After this period of difficulty, philosophy was revived at the beginning of the 4th/10th century by the famous philosopher Abu Nasr al-Farabi. In the 5th/11th century, as a result of the works of the celebrated philosopher Ibn Sina (Avicenna), Peripatetic philosophy reached its full development. In the 6th/12th century Shaykh al-Ishraq Shihab al-Din Suhrawardi systematized the philosophy of illumination (ishraq) and because of this was executed by the order of Salah al-Din Ayyubi.

Thereafter, philosophy ceased to exist among the Muslim majority in the Sunni world. There was no further outstanding philosopher in that part of the Muslim world except in Andalusia at the edge of the Islamic world where at the end of the 6th/12th century Ibn Rushd (Averroes) sought to revive the study of philosophy.

Shi'ite Contributions to Philosophy and the Intellectual Sciences

In the same way that from the beginning Shi'ism played an effective role in the formation of Islamic philosophical thought, it was also a principal factor in the further development and propagation of philosophy and the Islamic sciences. Although after Ibn Rushd philosophy disappeared in the Sunni world, it continued to live in Shi'ism. After Ibn Rushd there appeared such celebrated philosophers as Khwajah Nasir al-Din Tusi, Mir Damad, and Sadr al-Din Shirazi, who studied, developed and expounded philosophical thought one after another. In the same manner, in the other intellectual sciences, there appeared many outstanding figures such as Nasir al-Din Tusi (who was both philosopher and mathematician) and Birjandi, who was also an outstanding mathematician.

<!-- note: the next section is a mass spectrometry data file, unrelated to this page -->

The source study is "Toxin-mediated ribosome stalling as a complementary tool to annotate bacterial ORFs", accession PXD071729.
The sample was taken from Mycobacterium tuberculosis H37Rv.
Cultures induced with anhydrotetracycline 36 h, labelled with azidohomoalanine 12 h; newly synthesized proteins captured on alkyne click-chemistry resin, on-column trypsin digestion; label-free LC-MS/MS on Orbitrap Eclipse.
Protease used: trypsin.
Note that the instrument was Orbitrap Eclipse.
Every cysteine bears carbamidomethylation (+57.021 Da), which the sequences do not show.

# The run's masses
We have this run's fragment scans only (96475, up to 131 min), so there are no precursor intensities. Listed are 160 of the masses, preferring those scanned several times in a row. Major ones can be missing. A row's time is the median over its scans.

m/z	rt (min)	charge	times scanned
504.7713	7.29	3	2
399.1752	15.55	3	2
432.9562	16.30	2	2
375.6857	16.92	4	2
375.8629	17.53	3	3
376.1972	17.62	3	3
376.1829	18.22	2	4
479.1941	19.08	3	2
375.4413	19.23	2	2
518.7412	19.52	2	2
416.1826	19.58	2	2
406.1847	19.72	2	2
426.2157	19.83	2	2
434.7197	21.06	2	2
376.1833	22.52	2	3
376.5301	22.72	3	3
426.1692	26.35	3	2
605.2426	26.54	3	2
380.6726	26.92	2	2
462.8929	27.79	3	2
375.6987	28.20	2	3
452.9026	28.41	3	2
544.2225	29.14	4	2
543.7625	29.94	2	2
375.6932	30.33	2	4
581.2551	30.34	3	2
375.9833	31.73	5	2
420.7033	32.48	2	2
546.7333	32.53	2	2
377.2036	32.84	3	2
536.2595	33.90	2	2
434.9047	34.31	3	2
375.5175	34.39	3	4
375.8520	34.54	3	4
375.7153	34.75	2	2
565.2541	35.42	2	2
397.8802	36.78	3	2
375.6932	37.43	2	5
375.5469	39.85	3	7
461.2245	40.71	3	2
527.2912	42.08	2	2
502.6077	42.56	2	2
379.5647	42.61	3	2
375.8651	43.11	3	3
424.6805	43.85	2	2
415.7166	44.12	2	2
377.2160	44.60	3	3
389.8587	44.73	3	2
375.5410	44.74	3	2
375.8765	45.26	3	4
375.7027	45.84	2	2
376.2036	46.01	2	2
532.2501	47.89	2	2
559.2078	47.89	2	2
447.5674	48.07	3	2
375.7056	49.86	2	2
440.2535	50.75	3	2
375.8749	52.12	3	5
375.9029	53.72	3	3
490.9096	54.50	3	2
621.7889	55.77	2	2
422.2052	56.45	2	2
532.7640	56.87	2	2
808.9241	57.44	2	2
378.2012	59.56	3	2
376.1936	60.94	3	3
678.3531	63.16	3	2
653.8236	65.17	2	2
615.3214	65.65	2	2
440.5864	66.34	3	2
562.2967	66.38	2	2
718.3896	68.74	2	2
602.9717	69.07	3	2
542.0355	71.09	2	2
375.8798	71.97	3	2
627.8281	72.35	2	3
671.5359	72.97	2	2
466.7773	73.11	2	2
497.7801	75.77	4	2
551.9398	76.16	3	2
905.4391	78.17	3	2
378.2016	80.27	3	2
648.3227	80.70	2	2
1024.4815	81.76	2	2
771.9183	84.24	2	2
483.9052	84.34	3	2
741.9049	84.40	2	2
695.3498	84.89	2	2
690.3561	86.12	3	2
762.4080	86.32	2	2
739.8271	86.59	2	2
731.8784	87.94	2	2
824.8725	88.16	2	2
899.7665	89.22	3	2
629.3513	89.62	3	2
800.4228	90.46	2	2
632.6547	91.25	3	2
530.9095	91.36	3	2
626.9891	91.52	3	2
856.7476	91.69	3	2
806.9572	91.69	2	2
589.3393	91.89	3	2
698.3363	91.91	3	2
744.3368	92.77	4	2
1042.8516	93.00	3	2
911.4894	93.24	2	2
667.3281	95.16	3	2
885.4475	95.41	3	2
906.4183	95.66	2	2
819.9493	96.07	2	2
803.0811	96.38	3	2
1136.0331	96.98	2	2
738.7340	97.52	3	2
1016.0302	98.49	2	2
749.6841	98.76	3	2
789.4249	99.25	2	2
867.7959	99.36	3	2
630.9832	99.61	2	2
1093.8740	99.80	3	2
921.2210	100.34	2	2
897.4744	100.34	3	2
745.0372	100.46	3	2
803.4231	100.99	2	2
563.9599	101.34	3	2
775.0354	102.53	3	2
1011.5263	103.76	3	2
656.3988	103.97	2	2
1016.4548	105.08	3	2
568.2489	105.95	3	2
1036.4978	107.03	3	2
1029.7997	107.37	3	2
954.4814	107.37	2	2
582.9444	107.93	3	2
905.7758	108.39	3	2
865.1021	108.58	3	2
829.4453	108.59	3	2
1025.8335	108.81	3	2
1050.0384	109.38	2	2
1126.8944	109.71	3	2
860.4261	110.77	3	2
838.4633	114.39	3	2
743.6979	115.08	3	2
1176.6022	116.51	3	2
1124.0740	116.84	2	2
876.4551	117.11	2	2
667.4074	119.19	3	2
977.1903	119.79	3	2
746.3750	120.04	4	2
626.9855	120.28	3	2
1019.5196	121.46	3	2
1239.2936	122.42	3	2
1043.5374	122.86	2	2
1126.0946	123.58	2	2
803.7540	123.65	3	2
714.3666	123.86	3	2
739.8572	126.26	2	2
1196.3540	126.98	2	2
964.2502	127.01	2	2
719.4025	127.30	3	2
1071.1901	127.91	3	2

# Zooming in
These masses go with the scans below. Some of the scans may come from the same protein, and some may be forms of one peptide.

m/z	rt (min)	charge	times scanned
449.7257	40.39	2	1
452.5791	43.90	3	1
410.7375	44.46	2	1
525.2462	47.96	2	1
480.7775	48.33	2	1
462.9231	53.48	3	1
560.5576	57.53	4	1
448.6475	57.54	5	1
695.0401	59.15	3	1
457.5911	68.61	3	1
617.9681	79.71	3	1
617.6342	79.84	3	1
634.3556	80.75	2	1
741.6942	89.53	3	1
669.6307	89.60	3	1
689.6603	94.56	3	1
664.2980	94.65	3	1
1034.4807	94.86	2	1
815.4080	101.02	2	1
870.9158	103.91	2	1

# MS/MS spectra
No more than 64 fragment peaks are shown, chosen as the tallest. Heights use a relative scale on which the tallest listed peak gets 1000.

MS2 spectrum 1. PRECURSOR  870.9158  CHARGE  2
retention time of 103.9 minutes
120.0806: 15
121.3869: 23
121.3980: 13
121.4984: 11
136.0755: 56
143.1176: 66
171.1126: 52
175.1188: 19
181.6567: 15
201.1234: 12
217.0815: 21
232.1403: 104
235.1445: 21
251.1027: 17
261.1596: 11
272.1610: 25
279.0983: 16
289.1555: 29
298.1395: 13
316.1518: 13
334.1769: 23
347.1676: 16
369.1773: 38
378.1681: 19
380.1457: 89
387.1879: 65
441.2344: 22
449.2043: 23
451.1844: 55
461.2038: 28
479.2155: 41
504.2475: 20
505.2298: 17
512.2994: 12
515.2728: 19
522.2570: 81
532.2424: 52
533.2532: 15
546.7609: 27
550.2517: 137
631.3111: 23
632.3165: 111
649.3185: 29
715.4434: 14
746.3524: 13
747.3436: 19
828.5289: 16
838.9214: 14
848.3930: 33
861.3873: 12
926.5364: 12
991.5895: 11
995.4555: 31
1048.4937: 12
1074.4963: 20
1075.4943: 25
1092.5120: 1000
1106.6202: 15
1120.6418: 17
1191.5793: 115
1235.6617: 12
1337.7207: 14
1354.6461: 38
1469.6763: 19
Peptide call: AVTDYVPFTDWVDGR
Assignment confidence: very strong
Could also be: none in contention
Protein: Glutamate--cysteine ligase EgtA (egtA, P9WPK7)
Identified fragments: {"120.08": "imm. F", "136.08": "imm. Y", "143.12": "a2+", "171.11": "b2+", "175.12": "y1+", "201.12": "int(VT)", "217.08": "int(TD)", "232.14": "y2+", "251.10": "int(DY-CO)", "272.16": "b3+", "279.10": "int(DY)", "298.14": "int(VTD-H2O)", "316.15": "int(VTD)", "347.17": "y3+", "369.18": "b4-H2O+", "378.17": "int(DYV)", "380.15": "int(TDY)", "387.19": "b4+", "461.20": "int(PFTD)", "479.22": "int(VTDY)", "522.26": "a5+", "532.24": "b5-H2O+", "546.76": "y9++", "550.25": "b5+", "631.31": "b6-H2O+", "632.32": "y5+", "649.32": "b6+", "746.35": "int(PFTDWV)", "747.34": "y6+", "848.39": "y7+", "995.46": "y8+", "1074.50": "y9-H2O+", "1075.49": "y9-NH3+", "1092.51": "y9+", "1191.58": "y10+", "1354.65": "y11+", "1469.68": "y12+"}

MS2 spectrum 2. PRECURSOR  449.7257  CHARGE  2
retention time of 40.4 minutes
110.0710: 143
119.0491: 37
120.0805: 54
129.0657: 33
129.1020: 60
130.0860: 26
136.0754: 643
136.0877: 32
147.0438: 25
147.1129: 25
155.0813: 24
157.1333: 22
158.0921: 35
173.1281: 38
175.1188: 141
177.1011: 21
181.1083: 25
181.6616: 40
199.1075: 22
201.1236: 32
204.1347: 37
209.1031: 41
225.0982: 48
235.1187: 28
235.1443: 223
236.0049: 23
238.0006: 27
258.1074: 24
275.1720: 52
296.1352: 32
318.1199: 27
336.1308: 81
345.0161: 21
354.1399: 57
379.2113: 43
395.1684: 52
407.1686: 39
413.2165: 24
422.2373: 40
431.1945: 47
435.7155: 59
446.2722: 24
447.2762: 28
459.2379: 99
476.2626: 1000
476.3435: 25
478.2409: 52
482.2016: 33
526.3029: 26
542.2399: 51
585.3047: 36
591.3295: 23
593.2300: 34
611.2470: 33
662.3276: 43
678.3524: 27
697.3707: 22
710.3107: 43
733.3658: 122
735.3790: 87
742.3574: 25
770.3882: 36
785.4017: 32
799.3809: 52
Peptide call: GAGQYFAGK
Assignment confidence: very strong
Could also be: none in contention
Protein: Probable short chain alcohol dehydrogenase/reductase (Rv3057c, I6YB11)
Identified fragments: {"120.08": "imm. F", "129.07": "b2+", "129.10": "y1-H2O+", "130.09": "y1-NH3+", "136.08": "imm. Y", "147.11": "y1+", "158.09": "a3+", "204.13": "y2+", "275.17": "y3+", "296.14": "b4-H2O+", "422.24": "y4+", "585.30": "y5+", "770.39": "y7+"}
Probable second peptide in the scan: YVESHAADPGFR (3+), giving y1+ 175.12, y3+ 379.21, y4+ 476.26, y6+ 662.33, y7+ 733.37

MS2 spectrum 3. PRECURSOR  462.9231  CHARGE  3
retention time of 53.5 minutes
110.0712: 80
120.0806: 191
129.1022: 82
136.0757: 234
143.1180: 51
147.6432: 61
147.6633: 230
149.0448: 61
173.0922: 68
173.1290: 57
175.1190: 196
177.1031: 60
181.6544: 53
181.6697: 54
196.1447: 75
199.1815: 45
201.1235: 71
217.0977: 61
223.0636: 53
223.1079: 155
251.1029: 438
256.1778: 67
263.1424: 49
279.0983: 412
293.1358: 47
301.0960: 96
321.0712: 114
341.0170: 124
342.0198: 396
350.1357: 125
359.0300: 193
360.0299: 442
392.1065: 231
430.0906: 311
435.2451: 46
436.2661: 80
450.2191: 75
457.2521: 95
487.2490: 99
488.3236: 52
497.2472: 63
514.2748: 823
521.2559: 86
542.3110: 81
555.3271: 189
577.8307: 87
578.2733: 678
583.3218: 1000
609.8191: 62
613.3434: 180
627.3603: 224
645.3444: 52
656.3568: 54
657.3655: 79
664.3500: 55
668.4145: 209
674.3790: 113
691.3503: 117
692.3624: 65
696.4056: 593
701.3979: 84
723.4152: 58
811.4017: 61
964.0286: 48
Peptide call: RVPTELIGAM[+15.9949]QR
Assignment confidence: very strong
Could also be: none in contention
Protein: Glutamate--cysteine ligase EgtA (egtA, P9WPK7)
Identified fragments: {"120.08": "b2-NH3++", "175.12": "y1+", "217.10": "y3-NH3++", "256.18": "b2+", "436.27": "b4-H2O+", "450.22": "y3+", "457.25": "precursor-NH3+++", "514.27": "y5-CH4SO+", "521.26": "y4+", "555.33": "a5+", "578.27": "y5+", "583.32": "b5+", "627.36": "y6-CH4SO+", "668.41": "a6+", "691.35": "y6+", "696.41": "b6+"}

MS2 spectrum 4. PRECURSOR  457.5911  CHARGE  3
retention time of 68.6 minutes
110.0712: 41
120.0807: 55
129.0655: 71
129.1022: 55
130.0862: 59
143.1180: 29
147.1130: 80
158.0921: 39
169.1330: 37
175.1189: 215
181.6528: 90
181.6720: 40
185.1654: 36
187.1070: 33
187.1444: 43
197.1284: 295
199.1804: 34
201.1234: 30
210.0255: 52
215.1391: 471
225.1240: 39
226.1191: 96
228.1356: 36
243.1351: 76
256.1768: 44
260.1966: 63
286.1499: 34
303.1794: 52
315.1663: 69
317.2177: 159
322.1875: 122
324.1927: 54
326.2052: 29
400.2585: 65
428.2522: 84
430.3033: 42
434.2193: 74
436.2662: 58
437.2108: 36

All the sciences, particularly metaphysics or theosophy (falsafah-i ilahi or hikmat-i ilahi), made major advances thanks to the indefatigable endeavor of Shi'ite scholars. This fact can be seen if one compares the works of Nasir al-Din Tusi, Shams al-Din Turkah, Mir Damad, and Sadr al-Din Shirazi with the writings of those who came before them.

It is known that the element that was instrumental in the appearance of philosophical and metaphysical thought in Shi'ism and through Shi'ism in other Islamic circles was the treasury of knowledge left behind by the Imams. The persistence and continuity of this type of thought in Shi'ism is due to the existence of this same treasury of knowledge, which Shi'ism has continued to regard with a sense of reverence and respect.